WASHINGTON — The House on Thursday overwhelmingly passed an $858 billion defense policy bill that would rescind the Pentagon’s mandate that troops receive the coronavirus vaccine, pushing past the objections of the Biden administration as lawmakers in both parties united behind another huge increase in military spending.
The legislation, negotiated by Republicans and Democrats in both chambers of Congress, would grant a 4.6 percent raise to military personnel and increase the Pentagon’s budget by $45 billion over President Biden’s request, providing $800 million in new security aid to Ukraine and billions to Taiwan. It also includes changes sought by lawmakers to the military’s policy for handling sexual assault cases, a major victory that had long eluded its proponents.
The vote was 350-80, with a substantial number of Republicans joining Democrats in support.
The bill delivers twin repudiations to Mr. Biden’s policies, increasing the defense budget 8 percent overall when he has pressed to keep it nearly flat and moving to reverse a vaccine mandate that his top officials have fought to retain. And with Republicans taking control of the House in January, it essentially locked in the kind of large increases in military budgets that Mr. Biden and many Democrats had hoped to end while they had unified control of government.
John F. Kirby, a spokesman for the National Security Council, called the repeal of the vaccine requirement for troops a “mistake” and blamed Republicans, who he said had politicized the bill. But he stopped short of saying Mr. Biden would veto it.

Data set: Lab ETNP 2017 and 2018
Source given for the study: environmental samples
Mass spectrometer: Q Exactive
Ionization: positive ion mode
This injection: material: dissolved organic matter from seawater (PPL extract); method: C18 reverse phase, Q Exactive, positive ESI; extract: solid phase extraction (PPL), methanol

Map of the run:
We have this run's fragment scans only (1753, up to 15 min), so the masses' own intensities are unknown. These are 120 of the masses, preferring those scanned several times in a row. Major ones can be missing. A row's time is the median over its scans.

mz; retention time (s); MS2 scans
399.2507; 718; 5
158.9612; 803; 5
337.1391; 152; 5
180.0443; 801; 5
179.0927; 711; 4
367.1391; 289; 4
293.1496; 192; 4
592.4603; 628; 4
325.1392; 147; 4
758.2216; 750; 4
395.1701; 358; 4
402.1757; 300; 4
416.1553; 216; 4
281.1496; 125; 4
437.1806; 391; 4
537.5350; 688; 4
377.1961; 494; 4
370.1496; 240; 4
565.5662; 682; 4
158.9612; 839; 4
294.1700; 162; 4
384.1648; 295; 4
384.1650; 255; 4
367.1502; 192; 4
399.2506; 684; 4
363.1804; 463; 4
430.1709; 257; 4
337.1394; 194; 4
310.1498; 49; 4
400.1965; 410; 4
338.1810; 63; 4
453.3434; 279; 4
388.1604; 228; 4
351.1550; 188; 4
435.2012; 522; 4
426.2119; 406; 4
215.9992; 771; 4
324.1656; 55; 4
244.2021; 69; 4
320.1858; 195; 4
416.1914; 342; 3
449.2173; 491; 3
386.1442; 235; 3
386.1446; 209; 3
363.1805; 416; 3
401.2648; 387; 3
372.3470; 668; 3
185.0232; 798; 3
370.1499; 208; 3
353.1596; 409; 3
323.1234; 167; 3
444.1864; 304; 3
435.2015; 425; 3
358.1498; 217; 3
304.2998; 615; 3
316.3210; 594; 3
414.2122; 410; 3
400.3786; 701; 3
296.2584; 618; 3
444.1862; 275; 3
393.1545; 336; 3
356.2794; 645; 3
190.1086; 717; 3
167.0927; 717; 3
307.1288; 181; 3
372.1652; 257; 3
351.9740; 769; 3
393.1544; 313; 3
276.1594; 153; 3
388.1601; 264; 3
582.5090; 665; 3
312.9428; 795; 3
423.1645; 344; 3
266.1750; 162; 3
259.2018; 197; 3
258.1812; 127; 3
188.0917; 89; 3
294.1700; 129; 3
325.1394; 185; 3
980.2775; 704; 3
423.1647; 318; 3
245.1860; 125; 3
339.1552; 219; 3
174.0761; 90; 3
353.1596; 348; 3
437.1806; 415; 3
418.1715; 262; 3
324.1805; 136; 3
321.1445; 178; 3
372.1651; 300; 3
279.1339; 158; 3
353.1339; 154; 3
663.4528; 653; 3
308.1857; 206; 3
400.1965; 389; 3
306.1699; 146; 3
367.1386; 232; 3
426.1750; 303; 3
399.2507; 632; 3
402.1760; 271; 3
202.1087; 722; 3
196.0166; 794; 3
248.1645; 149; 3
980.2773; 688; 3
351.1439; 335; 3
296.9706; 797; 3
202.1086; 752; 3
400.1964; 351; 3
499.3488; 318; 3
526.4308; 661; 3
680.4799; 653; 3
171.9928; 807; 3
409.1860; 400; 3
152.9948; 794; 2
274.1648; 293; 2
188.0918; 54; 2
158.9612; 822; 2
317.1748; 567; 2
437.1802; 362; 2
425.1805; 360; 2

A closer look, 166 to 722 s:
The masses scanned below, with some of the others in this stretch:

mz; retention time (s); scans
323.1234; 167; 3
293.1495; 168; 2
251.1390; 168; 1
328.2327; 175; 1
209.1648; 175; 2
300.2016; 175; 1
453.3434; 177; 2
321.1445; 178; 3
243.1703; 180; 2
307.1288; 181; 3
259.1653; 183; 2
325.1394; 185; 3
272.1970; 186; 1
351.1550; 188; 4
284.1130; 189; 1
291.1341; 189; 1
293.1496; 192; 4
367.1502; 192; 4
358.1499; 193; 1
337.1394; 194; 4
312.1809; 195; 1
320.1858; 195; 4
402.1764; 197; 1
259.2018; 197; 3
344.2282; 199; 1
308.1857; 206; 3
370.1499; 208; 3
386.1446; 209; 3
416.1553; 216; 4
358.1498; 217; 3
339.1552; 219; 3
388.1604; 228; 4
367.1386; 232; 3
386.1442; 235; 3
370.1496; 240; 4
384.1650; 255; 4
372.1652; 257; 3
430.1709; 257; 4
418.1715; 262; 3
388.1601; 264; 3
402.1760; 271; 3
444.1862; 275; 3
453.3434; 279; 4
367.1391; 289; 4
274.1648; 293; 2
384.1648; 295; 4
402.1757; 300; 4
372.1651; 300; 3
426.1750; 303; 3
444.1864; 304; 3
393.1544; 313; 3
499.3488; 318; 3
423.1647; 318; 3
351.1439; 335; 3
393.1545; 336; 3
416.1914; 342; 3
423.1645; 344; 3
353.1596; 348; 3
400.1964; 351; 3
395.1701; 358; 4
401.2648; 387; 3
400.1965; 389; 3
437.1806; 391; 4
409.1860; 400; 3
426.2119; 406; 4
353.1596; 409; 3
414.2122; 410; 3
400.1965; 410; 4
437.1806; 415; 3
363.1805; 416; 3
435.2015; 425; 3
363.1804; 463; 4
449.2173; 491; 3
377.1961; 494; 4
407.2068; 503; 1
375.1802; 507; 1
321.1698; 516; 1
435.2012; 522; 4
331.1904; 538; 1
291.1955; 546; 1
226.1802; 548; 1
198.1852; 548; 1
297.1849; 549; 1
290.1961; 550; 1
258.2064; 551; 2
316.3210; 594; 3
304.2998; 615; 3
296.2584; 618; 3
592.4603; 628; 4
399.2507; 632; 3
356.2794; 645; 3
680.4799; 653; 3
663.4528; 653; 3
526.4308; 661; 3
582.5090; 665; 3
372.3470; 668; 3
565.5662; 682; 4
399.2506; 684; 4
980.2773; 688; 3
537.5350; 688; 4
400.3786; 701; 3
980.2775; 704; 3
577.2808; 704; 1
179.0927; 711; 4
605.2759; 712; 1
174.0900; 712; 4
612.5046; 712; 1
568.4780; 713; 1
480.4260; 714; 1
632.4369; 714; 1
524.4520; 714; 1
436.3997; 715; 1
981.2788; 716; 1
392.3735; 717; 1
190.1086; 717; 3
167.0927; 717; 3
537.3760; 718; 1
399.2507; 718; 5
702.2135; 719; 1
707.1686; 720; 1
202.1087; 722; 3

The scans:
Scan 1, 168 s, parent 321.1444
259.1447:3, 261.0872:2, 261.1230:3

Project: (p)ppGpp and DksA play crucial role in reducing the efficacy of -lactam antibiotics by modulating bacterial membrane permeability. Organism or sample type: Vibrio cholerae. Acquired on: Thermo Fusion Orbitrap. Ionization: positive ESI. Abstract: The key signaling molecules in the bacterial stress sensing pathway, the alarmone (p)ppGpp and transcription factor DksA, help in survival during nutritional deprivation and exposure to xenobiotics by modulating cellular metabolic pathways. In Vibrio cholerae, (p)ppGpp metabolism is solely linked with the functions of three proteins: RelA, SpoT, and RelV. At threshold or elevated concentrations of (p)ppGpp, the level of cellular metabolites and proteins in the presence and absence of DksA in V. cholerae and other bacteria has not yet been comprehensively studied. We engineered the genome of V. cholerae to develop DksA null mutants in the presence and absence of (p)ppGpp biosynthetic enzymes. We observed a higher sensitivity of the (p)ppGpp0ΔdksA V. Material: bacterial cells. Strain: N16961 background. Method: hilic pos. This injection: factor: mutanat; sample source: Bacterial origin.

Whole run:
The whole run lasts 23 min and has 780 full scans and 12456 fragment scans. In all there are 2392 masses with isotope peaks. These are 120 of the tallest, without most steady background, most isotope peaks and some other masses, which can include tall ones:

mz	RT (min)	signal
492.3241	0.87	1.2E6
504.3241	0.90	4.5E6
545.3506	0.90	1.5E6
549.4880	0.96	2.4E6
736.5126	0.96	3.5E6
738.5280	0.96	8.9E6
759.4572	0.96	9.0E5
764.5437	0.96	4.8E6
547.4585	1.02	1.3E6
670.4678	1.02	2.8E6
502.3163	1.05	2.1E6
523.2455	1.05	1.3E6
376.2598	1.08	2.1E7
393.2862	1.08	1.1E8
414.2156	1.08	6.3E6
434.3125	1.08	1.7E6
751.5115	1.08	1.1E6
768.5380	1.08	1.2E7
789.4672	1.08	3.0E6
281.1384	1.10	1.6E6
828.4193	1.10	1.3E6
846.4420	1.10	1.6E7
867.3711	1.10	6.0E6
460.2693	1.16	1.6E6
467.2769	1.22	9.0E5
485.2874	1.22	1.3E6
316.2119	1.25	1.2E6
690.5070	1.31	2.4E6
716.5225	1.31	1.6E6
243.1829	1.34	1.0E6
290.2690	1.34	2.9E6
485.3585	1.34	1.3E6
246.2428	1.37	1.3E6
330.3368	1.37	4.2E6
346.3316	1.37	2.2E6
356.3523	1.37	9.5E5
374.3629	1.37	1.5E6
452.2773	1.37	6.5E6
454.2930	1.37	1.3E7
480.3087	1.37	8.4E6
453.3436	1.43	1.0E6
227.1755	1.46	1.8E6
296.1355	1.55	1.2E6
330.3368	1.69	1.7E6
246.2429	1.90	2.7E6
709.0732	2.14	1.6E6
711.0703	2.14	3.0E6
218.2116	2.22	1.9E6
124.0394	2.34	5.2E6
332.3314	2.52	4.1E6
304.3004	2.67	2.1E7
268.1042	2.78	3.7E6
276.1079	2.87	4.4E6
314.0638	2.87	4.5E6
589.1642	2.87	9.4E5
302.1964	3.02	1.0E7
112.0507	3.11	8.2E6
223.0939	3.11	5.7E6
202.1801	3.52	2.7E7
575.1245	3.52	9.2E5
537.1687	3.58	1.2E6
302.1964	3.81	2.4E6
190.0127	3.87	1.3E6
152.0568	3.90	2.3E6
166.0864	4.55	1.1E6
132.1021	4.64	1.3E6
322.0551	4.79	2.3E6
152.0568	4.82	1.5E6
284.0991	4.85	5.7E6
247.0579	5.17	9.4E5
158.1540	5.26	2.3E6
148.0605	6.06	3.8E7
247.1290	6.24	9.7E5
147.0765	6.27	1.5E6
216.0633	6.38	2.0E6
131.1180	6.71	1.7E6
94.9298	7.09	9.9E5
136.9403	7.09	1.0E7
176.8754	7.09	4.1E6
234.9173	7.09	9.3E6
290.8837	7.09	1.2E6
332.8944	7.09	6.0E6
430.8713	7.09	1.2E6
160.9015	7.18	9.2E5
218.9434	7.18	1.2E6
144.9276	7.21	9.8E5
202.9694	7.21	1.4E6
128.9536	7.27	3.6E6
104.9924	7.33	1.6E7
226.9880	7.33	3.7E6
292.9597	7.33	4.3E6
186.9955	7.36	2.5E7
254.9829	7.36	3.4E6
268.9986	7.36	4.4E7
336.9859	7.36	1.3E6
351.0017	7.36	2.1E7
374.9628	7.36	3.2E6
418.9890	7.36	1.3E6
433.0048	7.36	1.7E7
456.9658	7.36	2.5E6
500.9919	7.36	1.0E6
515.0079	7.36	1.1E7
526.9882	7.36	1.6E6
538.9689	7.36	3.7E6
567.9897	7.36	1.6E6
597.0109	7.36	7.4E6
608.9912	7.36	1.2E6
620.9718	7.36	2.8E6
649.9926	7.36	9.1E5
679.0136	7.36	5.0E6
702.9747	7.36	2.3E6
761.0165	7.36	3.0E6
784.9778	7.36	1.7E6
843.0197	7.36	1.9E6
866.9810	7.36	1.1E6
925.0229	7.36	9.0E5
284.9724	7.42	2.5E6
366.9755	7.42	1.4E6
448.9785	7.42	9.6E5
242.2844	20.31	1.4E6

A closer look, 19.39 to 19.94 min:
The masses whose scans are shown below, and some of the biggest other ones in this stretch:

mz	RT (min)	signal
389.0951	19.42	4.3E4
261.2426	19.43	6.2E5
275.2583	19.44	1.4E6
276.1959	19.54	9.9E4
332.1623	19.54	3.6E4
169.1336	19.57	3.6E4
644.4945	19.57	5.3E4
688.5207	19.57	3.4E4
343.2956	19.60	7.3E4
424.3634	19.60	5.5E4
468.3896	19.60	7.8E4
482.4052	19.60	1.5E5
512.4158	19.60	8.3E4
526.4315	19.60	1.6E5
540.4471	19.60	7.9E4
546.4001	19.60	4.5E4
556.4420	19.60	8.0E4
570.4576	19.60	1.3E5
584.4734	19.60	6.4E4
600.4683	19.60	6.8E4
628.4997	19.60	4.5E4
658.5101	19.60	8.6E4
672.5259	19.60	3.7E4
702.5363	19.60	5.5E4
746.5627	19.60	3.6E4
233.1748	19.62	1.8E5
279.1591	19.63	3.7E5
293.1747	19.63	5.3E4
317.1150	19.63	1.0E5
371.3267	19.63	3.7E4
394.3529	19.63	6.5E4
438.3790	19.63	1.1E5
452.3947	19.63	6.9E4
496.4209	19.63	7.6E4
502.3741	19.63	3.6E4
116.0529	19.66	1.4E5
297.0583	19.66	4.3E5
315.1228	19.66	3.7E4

“Making sure our troops are ready to defend this country and prepared to do so, that remains the president’s priority, and the vaccine requirement for Covid does just that,” Mr. Kirby said. “But Republicans in Congress have obviously decided that they’d rather fight against the health and well-being of those troops, rather than protecting them.”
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Democrats privately said they had little choice but to include the measure after Republicans, notably Representative Kevin McCarthy of California, the minority leader who is campaigning to be speaker, threatened to tank the bill if it did not include the provision repealing the mandate. Republican votes were needed to pass it, since antiwar Democrats on the left routinely oppose such measures.
The bill also must still make its way through the evenly divided Senate, where the support of at least 10 Republicans is necessary to scale the 60-vote threshold for moving forward with major legislation.
Some Democrats on the Armed Services Committee argued that it was prudent to roll back the policy. Representative Adam Smith, Democrat of Washington and the panel’s chairman, said that when the Pentagon instituted the mandate in 2021, it was “absolutely the right policy” and that Defense Department officials had been right to enforce it.
“But as we are here now, in December of 2022, does that August 2021 policy still make sense? Is it still the right policy? We don’t believe that it is.”
Mr. Smith noted that service members who received a first dose of the coronavirus vaccine early in 2021 — offering them little to no protection against new variants now — could continue to serve under the current rules.
Republicans highlighted the provision as a victory, but said they intended to press the issue even further when they took control of the House in January by looking for ways to reinstate or provide back pay for service members who were dismissed for refusing to take the vaccine.